| ||Format||Pages||Price|| |
|PDF (148K)||9||$25||  ADD TO CART|
|Complete Source PDF (5.3M)||269||$87||  ADD TO CART|
Much resilient modulus research work has been completed recently, mostly as part of the Long Term Pavement Performance (LTPP) study. This work has led towards the adoption of the resilient modulus test procedure, T307-99, in the current release of the American Association of State Highway and Transportation Officials (AASHTO) Tests. Neither the test procedure nor the current design guideline addresses how to approach selecting a design resilient modulus value from the fifteen stress-dependent numbers generated by the laboratory test.
Cohesive and non-cohesive subgrade soils are generally nonlinear inelastic materials, thus their stiffness is dependent on the stress condition subjected to. Recognizing this, the project-specific case study discussed in this paper examines the stress-dependency of soils encountered through laboratory determination of resilient modulus.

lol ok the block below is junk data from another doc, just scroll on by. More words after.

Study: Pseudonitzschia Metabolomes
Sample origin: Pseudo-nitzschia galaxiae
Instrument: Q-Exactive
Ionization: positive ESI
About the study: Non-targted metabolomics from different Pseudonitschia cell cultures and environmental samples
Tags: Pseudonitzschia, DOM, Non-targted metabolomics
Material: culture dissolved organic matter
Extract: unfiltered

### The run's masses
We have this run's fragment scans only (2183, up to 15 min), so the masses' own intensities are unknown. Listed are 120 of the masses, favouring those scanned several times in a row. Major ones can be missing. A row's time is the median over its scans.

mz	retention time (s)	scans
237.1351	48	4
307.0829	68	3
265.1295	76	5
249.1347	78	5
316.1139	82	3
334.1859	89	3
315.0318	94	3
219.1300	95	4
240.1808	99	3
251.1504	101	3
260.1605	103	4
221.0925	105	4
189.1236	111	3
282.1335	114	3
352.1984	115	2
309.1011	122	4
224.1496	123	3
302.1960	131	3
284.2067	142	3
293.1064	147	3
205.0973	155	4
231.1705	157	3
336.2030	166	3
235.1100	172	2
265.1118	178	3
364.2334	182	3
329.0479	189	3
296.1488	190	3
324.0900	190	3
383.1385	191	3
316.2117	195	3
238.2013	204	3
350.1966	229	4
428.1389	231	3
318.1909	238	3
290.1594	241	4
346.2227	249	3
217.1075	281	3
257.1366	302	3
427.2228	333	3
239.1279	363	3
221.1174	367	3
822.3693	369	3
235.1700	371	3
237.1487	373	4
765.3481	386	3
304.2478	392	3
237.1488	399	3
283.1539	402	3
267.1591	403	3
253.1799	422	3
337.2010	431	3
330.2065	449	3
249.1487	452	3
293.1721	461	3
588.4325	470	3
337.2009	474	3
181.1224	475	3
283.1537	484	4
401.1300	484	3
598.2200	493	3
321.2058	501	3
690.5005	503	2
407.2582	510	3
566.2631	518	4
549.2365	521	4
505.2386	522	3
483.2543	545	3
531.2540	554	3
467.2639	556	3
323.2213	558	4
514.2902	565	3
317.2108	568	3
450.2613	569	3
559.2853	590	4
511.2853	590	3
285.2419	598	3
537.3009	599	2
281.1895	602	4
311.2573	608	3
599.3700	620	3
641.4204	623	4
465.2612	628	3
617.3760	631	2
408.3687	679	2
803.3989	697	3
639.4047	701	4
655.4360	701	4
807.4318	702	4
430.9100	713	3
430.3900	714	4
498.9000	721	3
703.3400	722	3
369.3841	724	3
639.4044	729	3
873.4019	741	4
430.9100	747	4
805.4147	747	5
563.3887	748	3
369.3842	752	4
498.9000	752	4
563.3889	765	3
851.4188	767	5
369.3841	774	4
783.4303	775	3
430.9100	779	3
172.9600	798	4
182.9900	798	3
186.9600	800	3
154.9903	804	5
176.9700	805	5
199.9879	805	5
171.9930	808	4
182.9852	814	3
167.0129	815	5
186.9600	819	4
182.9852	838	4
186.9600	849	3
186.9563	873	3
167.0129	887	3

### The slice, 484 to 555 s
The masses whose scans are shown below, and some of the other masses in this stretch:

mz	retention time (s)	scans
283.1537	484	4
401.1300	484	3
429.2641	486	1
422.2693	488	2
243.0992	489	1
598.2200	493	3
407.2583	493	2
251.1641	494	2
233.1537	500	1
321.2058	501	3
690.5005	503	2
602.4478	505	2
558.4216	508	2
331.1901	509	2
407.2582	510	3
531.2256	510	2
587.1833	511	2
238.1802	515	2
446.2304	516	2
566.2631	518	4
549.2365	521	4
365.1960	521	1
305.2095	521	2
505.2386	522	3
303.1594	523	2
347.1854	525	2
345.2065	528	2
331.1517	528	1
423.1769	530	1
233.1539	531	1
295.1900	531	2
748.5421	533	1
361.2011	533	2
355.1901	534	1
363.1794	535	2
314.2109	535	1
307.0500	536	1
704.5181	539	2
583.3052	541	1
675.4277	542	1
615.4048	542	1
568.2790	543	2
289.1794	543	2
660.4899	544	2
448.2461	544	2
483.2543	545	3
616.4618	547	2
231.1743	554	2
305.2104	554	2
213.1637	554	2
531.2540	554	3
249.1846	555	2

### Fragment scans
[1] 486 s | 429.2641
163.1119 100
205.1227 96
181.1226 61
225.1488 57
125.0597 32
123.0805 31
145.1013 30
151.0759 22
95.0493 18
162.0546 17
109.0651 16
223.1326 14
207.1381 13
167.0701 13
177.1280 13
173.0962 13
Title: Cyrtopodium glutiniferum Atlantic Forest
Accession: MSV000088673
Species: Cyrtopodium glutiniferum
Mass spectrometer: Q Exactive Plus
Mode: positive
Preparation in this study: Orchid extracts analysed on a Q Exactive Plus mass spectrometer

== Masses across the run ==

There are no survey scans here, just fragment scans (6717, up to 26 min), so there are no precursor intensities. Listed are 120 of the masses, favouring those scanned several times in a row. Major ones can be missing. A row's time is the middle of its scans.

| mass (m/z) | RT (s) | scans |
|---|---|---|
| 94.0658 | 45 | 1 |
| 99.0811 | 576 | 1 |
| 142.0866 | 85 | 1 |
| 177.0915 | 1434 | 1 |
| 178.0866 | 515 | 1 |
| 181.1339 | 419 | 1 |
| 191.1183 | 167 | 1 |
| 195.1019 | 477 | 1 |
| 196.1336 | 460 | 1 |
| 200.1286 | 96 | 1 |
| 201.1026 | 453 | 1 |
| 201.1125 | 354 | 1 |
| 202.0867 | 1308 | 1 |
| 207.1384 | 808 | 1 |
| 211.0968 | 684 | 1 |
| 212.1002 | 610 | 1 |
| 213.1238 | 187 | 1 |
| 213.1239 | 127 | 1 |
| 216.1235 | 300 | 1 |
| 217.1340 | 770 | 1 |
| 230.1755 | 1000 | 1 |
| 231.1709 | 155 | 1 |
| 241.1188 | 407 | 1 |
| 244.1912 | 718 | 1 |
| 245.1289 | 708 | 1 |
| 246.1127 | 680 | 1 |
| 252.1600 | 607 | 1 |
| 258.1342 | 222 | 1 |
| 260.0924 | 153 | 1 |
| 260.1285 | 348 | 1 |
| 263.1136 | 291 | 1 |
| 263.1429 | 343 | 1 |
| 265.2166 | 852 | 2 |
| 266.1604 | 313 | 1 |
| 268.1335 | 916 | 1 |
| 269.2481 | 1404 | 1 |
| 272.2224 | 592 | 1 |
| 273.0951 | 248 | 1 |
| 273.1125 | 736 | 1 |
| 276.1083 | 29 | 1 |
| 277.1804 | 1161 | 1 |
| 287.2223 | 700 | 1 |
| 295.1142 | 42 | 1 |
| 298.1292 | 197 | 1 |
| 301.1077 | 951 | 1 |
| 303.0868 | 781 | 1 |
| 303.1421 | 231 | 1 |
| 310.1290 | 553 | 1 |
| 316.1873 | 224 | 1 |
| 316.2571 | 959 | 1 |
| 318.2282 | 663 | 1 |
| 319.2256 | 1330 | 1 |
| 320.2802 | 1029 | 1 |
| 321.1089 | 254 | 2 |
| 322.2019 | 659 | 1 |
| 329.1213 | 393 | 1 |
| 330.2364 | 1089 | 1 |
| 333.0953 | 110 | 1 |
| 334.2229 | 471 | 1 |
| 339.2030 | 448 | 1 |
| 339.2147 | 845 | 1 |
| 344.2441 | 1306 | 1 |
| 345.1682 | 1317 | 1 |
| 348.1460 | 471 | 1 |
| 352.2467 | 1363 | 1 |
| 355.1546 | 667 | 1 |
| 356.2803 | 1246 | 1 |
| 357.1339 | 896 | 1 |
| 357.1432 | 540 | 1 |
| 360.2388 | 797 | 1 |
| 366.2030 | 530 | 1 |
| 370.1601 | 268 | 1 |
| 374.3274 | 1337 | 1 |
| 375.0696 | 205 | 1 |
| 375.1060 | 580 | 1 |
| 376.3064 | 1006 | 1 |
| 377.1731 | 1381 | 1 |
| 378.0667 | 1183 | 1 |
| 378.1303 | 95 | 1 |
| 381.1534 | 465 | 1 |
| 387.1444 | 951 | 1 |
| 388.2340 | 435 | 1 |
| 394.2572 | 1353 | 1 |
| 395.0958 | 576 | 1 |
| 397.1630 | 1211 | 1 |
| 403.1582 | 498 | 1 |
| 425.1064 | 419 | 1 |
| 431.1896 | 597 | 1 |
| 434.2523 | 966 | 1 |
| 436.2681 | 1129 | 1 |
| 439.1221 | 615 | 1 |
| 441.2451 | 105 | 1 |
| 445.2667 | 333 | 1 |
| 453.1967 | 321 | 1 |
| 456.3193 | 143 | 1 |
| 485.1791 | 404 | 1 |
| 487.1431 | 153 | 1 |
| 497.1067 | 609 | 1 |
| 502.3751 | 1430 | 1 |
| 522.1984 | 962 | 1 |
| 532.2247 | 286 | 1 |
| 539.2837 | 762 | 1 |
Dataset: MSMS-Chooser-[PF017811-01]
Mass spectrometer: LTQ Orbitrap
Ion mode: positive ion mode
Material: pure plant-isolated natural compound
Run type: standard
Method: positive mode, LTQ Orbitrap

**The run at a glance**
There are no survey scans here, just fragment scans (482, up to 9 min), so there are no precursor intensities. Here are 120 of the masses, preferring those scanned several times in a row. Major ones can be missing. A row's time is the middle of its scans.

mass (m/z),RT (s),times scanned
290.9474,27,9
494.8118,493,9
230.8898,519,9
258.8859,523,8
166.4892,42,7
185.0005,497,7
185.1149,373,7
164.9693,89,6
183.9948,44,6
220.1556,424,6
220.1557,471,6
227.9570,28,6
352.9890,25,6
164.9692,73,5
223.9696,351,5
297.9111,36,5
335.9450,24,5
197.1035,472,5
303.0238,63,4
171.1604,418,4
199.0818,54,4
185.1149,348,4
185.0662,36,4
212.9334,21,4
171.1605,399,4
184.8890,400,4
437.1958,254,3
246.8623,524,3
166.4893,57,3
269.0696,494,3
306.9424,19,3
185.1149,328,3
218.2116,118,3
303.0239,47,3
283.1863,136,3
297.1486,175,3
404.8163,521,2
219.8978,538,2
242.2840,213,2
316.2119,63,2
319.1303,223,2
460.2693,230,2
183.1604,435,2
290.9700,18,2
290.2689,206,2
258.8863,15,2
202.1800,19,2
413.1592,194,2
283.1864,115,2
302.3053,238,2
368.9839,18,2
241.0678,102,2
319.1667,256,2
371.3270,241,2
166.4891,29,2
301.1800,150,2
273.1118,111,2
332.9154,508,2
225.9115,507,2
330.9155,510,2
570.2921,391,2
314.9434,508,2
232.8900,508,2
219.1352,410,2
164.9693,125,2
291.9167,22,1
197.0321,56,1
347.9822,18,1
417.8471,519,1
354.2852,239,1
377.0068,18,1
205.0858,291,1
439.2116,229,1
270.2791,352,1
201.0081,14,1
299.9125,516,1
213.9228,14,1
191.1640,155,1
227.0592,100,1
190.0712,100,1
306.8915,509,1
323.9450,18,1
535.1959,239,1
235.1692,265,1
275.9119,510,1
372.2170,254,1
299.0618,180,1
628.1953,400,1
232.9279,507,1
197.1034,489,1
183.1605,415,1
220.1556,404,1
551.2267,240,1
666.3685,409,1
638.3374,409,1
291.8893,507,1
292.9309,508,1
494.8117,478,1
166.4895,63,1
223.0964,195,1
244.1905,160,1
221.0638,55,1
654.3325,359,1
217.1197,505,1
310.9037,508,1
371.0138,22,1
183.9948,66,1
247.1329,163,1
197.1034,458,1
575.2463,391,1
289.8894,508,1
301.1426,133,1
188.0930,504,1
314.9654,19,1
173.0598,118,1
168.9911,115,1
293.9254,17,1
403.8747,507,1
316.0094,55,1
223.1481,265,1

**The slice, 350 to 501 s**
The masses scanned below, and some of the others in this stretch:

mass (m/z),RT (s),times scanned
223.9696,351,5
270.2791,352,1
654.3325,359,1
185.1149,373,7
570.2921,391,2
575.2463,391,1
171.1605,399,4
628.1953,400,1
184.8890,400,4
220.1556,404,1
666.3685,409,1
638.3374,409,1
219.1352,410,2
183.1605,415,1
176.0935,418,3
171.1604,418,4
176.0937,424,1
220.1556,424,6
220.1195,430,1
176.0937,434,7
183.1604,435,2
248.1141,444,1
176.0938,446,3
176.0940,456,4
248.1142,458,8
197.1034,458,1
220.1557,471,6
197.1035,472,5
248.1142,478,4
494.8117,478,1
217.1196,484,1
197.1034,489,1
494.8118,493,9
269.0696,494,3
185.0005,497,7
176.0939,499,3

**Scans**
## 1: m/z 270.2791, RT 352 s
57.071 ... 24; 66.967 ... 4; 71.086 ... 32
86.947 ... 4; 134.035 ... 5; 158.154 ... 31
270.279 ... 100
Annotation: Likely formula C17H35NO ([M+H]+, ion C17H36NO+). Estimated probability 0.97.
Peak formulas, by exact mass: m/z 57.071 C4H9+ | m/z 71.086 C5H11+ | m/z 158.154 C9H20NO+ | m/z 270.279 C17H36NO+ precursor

This paper uses a recognized constitutive model and layered elastic methodology approach (iterative solution) to objectively interpret results from a laboratory test program and apply the results for input into the 1993 AASHTO Design Guide for Pavement Structures (or DarWIN).
Through the use of the stress-dependent constitutive model: Mr = K1(Sc)K2 (S3)K5 and simple 85th percentile statistics, the process created uses the predicted subgrade modulus values at an assumed stress state. The 85th percentile value is selected as input into the 1993 AASHTO structural number (SN) requirement. A conventional pavement system (layer type and thickness) is then developed using typical mechanistic properties of asphalt concrete and aggregate base, which satisfy the SN. The layered elastic model ELSYM5 is then used to approximate vertical and horizontal stresses at the top of the subgrade layer. These stresses are compared to those assumed values used in the initial iteration. Adjustments are made and iterations continue until the values used to predict subgrade modulus reasonably match the calculated stresses in the pavement system.
The final iterated value for resilient modulus is the design resilient modulus. It is recommended that this design value be used to calculate pavement thickness requirements for all pavement types under consideration for the project.
subgrade, resilient modulus, pavement design
President, Boudreau Engineering, Inc., Norcross, GA